Adam Kolasinski, an MIT Doctoral student in financial economics, has written an article, “The Secular Case Against Gay Marriage.” (linked to robot-heart-politics, who generally has very good comments, and this guy, who generally doesn’t.)Unfortunately, Adam Kolasinski doesn’t make a very good case. (I thought his impressive academic pedigree would at least produce an insightful argument. I thought wrong.) He begins:
The debate over whether the state ought to recognize gay marriages has thus far focused on the issue as one of civil rights. Such a treatment is erroneous because state recognition of marriage is not a universal right. […] Homosexuals, therefore, are not the only people to be denied the right to marry the person of their choosing.
Talking about what is and is not a “universal right” is a bit of a red herring. Do we have a “universal right” to free speech? To bear arms? Are there any rights without exceptions? Of course not. And we could debate all day about whether certain rights are self-evident, where such rights came from, and how far they extend. And at the end of the day we wouldn’t agree on any of it. The claim that there is a “right” to same sex marriage need not be more radical than there being a right to relatively equal treatment by the law—and that any exceptions to that rule need to have a compelling government interest. Discussions of abstract rights frequently distract from the immediate and personal nature of injustice. This can be convenient—if you’re on the side pushing the injustice. When we talk about rights, make sure we don’t forget that that my friends in same-sex relationship may end up dying without the person they love most because of hospital visitation policies. And we should also keep in mind that another friend is gathering all kinds of benefits as her gay friend’s “domestic partner” because his actual domestic partner is ineligible.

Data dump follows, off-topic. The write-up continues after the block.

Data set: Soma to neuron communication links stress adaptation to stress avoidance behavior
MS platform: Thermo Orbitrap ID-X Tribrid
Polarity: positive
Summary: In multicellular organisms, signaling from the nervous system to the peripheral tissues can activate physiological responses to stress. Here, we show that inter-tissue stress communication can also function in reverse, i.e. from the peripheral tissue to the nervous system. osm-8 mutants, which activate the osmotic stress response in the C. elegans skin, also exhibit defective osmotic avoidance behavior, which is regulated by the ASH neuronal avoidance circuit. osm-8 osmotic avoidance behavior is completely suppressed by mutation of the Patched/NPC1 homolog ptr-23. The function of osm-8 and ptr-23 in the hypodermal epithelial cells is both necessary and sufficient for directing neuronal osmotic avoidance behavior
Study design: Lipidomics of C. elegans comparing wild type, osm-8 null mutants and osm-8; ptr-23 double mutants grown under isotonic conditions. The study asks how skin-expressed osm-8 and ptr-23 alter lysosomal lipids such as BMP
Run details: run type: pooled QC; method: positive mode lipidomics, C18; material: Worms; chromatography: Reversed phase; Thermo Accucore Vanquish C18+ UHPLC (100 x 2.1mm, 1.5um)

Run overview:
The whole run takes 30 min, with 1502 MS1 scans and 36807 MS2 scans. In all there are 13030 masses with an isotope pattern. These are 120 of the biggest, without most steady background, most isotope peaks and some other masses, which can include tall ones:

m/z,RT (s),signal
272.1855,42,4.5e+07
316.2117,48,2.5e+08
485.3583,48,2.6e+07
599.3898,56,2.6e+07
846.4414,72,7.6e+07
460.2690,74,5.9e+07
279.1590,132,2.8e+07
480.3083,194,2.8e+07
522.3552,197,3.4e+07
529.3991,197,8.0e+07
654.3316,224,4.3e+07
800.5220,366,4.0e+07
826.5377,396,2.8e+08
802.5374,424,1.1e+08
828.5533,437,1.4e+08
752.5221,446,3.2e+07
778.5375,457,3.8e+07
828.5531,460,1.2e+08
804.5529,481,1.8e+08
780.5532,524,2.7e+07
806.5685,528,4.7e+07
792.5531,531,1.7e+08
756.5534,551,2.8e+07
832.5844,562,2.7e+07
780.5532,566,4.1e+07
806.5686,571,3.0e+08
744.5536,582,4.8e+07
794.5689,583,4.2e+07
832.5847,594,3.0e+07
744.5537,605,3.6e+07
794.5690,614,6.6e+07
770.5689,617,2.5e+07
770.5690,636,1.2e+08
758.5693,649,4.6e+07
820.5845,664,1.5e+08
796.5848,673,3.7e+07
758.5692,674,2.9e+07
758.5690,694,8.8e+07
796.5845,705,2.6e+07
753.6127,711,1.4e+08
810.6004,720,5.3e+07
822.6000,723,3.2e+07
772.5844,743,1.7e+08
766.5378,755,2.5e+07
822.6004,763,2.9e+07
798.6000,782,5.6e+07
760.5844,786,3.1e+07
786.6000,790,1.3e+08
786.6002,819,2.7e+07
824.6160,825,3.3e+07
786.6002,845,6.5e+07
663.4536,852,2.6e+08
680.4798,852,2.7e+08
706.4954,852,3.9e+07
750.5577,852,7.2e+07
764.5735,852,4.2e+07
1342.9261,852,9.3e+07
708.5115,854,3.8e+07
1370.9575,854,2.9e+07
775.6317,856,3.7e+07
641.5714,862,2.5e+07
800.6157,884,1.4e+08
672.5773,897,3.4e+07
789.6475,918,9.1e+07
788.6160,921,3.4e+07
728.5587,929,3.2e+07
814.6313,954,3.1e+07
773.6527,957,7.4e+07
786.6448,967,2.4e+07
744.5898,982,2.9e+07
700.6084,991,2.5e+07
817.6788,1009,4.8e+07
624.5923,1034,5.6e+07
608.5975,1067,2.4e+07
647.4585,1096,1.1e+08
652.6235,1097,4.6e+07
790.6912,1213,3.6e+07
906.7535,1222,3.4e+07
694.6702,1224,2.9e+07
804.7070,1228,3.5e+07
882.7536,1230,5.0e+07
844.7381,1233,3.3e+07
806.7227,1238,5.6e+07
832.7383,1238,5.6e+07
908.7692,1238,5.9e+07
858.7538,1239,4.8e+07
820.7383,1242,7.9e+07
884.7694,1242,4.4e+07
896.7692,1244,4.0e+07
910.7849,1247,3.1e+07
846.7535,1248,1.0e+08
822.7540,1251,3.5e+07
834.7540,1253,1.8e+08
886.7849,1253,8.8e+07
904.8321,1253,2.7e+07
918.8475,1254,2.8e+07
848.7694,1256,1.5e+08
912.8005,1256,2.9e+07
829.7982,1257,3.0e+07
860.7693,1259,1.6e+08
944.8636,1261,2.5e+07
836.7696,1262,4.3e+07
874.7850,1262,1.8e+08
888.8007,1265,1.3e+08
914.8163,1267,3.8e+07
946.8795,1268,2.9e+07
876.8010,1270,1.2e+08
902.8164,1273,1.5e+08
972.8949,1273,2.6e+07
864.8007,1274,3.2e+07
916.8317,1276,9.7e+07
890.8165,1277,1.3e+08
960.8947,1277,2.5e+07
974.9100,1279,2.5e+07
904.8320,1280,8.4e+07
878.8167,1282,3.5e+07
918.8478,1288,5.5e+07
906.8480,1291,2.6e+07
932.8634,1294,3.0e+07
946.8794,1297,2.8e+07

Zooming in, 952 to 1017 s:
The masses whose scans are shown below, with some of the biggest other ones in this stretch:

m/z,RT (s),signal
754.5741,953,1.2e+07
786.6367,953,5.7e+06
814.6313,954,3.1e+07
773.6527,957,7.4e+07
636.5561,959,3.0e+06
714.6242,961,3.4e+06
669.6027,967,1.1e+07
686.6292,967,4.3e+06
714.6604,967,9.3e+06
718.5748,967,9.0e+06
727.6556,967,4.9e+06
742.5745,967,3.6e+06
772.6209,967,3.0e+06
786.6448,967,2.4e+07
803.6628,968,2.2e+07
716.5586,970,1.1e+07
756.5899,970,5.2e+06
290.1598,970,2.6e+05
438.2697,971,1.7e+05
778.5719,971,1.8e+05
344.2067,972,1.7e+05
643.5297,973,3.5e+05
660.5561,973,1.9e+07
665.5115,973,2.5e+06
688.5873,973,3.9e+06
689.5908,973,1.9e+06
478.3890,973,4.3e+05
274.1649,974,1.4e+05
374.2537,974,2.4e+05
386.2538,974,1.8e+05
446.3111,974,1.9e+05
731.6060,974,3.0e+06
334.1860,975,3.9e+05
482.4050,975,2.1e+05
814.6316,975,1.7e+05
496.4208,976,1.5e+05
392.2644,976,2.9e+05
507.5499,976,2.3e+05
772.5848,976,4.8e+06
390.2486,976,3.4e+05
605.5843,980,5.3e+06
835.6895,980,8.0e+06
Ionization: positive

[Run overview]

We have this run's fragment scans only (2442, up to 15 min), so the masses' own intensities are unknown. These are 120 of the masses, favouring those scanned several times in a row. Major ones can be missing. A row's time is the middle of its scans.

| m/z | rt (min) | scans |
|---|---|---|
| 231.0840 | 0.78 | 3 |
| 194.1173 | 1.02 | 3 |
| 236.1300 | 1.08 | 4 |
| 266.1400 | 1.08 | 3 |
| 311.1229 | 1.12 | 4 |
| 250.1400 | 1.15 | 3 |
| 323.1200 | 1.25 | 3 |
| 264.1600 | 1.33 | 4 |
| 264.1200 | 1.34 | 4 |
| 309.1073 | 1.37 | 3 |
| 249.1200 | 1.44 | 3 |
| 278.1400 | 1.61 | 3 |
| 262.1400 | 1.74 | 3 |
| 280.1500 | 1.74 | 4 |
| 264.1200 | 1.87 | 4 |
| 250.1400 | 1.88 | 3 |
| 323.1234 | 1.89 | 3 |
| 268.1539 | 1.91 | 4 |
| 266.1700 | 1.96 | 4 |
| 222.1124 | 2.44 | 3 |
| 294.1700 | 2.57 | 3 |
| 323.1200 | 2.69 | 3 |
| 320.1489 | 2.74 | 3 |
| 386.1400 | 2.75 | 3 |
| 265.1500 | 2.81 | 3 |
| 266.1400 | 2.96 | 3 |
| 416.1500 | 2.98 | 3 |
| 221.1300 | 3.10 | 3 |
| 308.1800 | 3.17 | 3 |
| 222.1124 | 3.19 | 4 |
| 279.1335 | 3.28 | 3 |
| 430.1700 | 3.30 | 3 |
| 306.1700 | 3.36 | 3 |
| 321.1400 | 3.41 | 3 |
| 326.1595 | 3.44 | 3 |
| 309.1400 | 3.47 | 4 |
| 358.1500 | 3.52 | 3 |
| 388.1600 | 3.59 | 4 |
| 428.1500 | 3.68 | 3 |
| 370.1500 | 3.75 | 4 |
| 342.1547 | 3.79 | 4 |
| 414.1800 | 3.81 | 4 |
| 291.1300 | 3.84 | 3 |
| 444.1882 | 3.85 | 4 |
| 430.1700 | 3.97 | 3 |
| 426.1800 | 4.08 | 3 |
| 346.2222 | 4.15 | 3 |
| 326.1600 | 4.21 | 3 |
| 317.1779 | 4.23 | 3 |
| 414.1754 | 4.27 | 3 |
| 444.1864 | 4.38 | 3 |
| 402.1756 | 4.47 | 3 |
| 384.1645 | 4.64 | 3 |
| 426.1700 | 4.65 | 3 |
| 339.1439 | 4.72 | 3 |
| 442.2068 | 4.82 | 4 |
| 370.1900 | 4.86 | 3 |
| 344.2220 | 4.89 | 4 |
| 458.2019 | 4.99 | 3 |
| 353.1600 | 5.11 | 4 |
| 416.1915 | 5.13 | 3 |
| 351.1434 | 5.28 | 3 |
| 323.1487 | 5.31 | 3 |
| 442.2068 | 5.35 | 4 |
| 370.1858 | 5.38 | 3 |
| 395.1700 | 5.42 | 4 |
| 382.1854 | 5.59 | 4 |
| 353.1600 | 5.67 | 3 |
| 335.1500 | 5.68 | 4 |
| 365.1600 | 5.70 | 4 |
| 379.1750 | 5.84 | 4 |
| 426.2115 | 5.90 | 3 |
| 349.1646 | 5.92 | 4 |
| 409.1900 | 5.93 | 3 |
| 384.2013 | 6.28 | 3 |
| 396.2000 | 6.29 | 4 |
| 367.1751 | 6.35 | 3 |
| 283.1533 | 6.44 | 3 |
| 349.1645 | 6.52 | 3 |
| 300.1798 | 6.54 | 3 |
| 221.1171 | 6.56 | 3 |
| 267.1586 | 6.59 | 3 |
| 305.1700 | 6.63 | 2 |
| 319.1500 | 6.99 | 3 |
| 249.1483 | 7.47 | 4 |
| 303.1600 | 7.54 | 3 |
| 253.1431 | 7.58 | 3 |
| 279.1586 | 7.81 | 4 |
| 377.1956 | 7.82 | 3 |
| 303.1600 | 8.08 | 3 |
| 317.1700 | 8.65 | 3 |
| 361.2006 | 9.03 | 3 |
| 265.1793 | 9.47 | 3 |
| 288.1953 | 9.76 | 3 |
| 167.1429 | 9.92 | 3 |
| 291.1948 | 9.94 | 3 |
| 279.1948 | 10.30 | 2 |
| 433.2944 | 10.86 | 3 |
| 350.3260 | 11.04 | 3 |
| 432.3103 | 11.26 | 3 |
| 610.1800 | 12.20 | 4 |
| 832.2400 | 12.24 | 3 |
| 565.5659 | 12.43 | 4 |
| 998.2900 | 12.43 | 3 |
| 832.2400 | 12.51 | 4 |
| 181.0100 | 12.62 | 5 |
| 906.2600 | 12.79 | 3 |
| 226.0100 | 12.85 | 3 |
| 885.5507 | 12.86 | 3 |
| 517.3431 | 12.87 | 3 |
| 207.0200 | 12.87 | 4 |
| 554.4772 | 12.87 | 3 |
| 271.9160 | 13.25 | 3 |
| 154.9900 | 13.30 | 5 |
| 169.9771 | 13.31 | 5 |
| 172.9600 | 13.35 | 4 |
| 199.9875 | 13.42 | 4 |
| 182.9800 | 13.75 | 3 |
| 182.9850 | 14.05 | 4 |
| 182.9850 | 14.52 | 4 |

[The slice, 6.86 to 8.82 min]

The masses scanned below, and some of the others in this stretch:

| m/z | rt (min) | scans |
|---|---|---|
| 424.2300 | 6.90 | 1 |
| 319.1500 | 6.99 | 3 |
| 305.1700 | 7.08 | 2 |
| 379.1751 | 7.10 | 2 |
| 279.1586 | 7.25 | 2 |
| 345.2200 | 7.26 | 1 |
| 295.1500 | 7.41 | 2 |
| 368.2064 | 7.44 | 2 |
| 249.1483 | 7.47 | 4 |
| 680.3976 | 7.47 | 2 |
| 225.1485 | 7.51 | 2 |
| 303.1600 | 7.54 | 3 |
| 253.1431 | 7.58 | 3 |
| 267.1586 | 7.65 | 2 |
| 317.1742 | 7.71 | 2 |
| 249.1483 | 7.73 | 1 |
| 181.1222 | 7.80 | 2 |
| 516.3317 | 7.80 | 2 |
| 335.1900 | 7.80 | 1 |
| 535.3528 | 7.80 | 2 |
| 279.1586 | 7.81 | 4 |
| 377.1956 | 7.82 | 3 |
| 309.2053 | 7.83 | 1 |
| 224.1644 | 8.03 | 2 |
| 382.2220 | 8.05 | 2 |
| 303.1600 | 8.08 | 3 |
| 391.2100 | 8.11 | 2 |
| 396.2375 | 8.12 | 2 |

So let’s not talk about “universal rights.” Instead, let’s talk about rights generally extended to most people in most circumstances that shouldn’t be denied from others without a damn good reason. And let’s talk about why there isn’t a good reason to deny marriage rights to same-sex couples.
[…] When a state recognizes a marriage, it bestows upon the couple certain benefits which are costly to both the state and other individuals. Collecting a deceased spouse’s social security, claiming an extra tax exemption for a spouse, and having the right to be covered under a spouse’s health insurance policy are just a few examples of the costly benefits associated with marriage. In a sense, a married couple receives a subsidy. Why? Because a marriage between two unrelated heterosexuals is likely to result in a family with children, and propagation of society is a compelling state interest. For this reason, states have, in varying degrees, restricted from marriage couples unlikely to produce children.
This would almost be persuasive—if it were remotely true. I suppose if you spend enough time doing financial economics you actually accept absurd statements like “the primary purpose for the state to recognize marriage is to incentivize childbirth within wedlock.” In reality, marriage predated formal state recognition of marriage—and it simply makes sense to acknowledge how people generally structure their lives. But we ought not let a bit of reality get in the way of this freight train of poor logic.
Granted, these restrictions are not absolute. A small minority of married couples are infertile. However, excluding sterile couples from marriage, in all but the most obvious cases such as those of blood relatives, would be costly. Few people who are sterile know it, and fertility tests are too expensive and burdensome to mandate. One might argue that the exclusion of blood relatives from marriage is only necessary to prevent the conception of genetically defective children, but blood relatives cannot marry even if they undergo sterilization. Some couples who marry plan not to have children, but without mind-reading technology, excluding them is impossible. Elderly couples can marry, but such cases are so rare that it is simply not worth the effort to restrict them. The marriage laws, therefore, ensure, albeit imperfectly, that the vast majority of couples who do get the benefits of marriage are those who bear children.